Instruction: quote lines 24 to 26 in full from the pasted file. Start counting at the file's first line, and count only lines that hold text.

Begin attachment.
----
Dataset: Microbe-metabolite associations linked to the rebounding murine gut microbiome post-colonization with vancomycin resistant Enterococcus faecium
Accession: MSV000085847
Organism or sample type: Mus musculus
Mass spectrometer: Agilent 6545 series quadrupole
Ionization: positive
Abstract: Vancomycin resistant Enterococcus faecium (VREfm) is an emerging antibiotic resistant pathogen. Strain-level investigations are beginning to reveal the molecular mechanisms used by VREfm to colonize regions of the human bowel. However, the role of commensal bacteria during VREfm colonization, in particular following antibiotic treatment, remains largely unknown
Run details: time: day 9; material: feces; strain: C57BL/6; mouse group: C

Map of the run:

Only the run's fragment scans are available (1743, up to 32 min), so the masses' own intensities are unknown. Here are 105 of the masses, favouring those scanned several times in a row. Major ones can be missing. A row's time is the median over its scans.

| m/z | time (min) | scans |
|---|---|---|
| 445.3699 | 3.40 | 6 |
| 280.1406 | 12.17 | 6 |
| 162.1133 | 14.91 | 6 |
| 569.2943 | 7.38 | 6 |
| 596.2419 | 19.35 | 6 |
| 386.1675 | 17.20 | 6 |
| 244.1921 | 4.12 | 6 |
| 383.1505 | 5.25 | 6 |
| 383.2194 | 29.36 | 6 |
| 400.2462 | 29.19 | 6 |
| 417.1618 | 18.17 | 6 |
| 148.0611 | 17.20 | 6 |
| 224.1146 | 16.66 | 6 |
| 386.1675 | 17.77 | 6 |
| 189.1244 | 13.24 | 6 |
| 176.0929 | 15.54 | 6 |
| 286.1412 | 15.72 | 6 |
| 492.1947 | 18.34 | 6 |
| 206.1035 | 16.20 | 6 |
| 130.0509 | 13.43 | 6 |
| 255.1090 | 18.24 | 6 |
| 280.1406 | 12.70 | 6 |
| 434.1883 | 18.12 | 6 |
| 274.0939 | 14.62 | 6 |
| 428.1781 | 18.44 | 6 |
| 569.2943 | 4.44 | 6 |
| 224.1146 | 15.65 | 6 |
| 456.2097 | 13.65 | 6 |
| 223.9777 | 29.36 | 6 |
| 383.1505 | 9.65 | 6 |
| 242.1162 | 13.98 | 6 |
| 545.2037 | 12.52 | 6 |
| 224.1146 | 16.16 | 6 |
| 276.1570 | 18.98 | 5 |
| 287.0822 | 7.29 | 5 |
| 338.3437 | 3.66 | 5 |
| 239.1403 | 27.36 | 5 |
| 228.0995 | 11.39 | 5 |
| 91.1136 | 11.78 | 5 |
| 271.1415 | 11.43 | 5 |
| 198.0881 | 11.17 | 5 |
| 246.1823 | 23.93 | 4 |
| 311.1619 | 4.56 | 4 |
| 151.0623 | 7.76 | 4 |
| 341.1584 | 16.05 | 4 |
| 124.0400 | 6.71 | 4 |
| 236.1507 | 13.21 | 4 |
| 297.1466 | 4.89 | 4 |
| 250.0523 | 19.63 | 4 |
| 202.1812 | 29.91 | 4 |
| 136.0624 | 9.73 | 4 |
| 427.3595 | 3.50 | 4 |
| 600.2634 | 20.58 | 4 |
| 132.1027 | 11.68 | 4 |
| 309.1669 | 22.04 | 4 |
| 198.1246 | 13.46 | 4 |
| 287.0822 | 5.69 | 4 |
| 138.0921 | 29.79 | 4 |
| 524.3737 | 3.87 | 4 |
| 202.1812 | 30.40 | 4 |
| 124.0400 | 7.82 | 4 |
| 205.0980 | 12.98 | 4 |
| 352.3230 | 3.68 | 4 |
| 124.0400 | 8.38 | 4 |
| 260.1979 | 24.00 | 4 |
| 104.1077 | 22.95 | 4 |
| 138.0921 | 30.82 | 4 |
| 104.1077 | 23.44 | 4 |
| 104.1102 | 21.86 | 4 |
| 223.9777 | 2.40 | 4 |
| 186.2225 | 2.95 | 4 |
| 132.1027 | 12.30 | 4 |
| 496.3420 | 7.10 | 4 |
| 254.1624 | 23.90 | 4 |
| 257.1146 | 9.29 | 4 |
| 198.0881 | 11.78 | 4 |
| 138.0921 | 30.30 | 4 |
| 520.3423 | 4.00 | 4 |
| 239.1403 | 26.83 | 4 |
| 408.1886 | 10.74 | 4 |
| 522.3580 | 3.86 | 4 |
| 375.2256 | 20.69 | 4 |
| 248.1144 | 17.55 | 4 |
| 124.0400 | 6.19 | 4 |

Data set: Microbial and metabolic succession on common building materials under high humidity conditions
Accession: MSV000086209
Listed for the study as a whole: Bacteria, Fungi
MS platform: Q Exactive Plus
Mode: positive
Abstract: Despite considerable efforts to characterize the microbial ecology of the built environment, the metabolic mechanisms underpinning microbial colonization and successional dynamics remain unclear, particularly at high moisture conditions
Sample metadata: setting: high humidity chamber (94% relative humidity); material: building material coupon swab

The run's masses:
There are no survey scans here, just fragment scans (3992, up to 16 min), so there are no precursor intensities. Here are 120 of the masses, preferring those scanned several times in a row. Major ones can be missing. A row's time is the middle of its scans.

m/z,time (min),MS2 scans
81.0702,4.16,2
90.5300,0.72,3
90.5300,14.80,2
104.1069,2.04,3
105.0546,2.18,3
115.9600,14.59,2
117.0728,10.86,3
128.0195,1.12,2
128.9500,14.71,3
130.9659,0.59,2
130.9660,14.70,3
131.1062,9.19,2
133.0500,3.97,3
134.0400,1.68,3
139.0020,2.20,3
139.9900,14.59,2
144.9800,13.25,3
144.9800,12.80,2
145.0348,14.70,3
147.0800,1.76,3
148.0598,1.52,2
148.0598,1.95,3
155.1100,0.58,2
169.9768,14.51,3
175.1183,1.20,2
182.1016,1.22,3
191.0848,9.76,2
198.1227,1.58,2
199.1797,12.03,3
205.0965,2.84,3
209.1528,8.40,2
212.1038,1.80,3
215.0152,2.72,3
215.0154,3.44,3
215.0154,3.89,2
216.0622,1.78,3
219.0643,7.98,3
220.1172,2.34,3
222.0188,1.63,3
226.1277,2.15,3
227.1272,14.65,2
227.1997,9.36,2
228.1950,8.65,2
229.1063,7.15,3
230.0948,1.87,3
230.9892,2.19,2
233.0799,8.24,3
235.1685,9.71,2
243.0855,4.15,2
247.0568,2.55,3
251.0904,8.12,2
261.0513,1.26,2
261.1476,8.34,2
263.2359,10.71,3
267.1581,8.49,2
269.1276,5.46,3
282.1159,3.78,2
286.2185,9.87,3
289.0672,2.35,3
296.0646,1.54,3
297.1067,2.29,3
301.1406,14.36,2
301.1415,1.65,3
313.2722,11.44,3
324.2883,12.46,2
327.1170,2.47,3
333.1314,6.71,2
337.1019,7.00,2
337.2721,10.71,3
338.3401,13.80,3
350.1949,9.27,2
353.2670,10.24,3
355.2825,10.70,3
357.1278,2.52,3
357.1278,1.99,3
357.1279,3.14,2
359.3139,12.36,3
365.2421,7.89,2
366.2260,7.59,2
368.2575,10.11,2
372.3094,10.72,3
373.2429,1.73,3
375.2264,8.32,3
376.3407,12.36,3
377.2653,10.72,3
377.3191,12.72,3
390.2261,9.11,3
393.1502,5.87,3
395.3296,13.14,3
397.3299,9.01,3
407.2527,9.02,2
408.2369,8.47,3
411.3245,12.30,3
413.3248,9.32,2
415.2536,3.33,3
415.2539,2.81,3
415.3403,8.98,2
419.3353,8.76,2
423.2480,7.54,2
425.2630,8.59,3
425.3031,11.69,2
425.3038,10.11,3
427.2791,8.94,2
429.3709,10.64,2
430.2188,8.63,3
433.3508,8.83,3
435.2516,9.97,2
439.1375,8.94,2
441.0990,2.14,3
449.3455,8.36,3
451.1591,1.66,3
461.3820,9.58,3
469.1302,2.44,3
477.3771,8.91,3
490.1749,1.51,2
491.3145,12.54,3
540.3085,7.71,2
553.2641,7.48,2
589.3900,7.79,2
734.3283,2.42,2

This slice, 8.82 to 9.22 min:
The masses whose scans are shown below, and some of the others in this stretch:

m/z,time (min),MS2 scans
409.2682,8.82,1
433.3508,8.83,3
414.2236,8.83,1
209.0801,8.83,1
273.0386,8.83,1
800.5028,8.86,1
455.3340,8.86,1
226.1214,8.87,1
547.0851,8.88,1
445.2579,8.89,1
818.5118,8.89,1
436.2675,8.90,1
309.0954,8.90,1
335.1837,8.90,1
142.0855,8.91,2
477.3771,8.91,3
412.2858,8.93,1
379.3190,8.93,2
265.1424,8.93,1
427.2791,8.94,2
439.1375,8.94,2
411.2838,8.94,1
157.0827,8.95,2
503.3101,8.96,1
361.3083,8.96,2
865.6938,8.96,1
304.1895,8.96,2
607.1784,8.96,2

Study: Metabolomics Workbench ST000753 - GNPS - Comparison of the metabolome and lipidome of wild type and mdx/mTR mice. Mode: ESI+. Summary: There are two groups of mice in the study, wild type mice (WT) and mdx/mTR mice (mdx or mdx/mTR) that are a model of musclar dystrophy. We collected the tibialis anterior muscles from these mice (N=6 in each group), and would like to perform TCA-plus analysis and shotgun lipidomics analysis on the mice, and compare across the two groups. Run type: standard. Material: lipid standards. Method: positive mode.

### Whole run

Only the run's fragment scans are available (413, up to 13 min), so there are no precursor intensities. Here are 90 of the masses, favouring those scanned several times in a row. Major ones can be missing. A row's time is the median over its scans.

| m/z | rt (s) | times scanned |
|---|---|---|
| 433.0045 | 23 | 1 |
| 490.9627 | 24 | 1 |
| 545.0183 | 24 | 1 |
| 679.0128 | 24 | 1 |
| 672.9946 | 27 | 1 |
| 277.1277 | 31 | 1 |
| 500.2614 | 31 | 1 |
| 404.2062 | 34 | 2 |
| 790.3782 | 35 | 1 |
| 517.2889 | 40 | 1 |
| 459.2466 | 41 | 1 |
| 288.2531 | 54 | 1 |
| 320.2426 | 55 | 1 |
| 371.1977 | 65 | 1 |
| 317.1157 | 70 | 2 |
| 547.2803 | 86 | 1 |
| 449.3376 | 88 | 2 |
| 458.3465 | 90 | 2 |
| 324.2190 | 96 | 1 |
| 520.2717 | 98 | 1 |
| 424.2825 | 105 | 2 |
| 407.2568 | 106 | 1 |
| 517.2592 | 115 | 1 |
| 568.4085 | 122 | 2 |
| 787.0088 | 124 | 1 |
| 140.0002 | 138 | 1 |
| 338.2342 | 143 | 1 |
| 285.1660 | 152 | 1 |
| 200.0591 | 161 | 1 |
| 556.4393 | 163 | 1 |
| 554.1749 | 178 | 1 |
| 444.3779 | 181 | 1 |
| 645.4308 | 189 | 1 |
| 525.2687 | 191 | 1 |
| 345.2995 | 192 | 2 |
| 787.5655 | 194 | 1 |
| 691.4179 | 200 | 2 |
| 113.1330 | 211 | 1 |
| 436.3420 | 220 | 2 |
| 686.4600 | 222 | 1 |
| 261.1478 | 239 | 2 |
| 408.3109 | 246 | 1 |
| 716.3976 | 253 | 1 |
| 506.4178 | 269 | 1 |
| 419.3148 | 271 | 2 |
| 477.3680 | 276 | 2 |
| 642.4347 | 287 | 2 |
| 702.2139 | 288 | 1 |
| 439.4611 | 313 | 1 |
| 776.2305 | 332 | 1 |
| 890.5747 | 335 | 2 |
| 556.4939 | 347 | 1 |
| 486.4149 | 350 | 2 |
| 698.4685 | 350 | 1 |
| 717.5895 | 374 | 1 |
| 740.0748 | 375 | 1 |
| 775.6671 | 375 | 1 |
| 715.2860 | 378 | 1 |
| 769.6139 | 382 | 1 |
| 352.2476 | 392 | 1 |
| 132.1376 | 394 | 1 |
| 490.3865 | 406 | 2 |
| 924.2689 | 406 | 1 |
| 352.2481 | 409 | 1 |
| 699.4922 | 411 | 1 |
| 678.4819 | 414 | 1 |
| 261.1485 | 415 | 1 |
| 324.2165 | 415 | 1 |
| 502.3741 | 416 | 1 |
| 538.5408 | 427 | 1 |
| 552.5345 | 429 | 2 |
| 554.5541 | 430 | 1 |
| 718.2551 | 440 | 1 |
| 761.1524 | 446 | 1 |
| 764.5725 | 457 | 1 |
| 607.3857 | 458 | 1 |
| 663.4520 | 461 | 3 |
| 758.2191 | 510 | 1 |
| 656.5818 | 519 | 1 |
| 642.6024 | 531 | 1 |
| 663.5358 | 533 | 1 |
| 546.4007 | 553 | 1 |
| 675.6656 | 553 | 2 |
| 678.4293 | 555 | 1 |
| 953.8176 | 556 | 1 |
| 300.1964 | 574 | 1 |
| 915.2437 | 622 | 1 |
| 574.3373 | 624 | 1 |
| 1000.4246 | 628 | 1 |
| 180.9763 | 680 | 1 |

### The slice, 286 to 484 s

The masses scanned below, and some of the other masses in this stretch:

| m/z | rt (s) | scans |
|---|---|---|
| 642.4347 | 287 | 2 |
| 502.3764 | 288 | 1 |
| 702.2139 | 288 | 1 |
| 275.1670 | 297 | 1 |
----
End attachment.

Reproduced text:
| 224.1146 | 16.66 | 6 |
| 386.1675 | 17.77 | 6 |
| 189.1244 | 13.24 | 6 |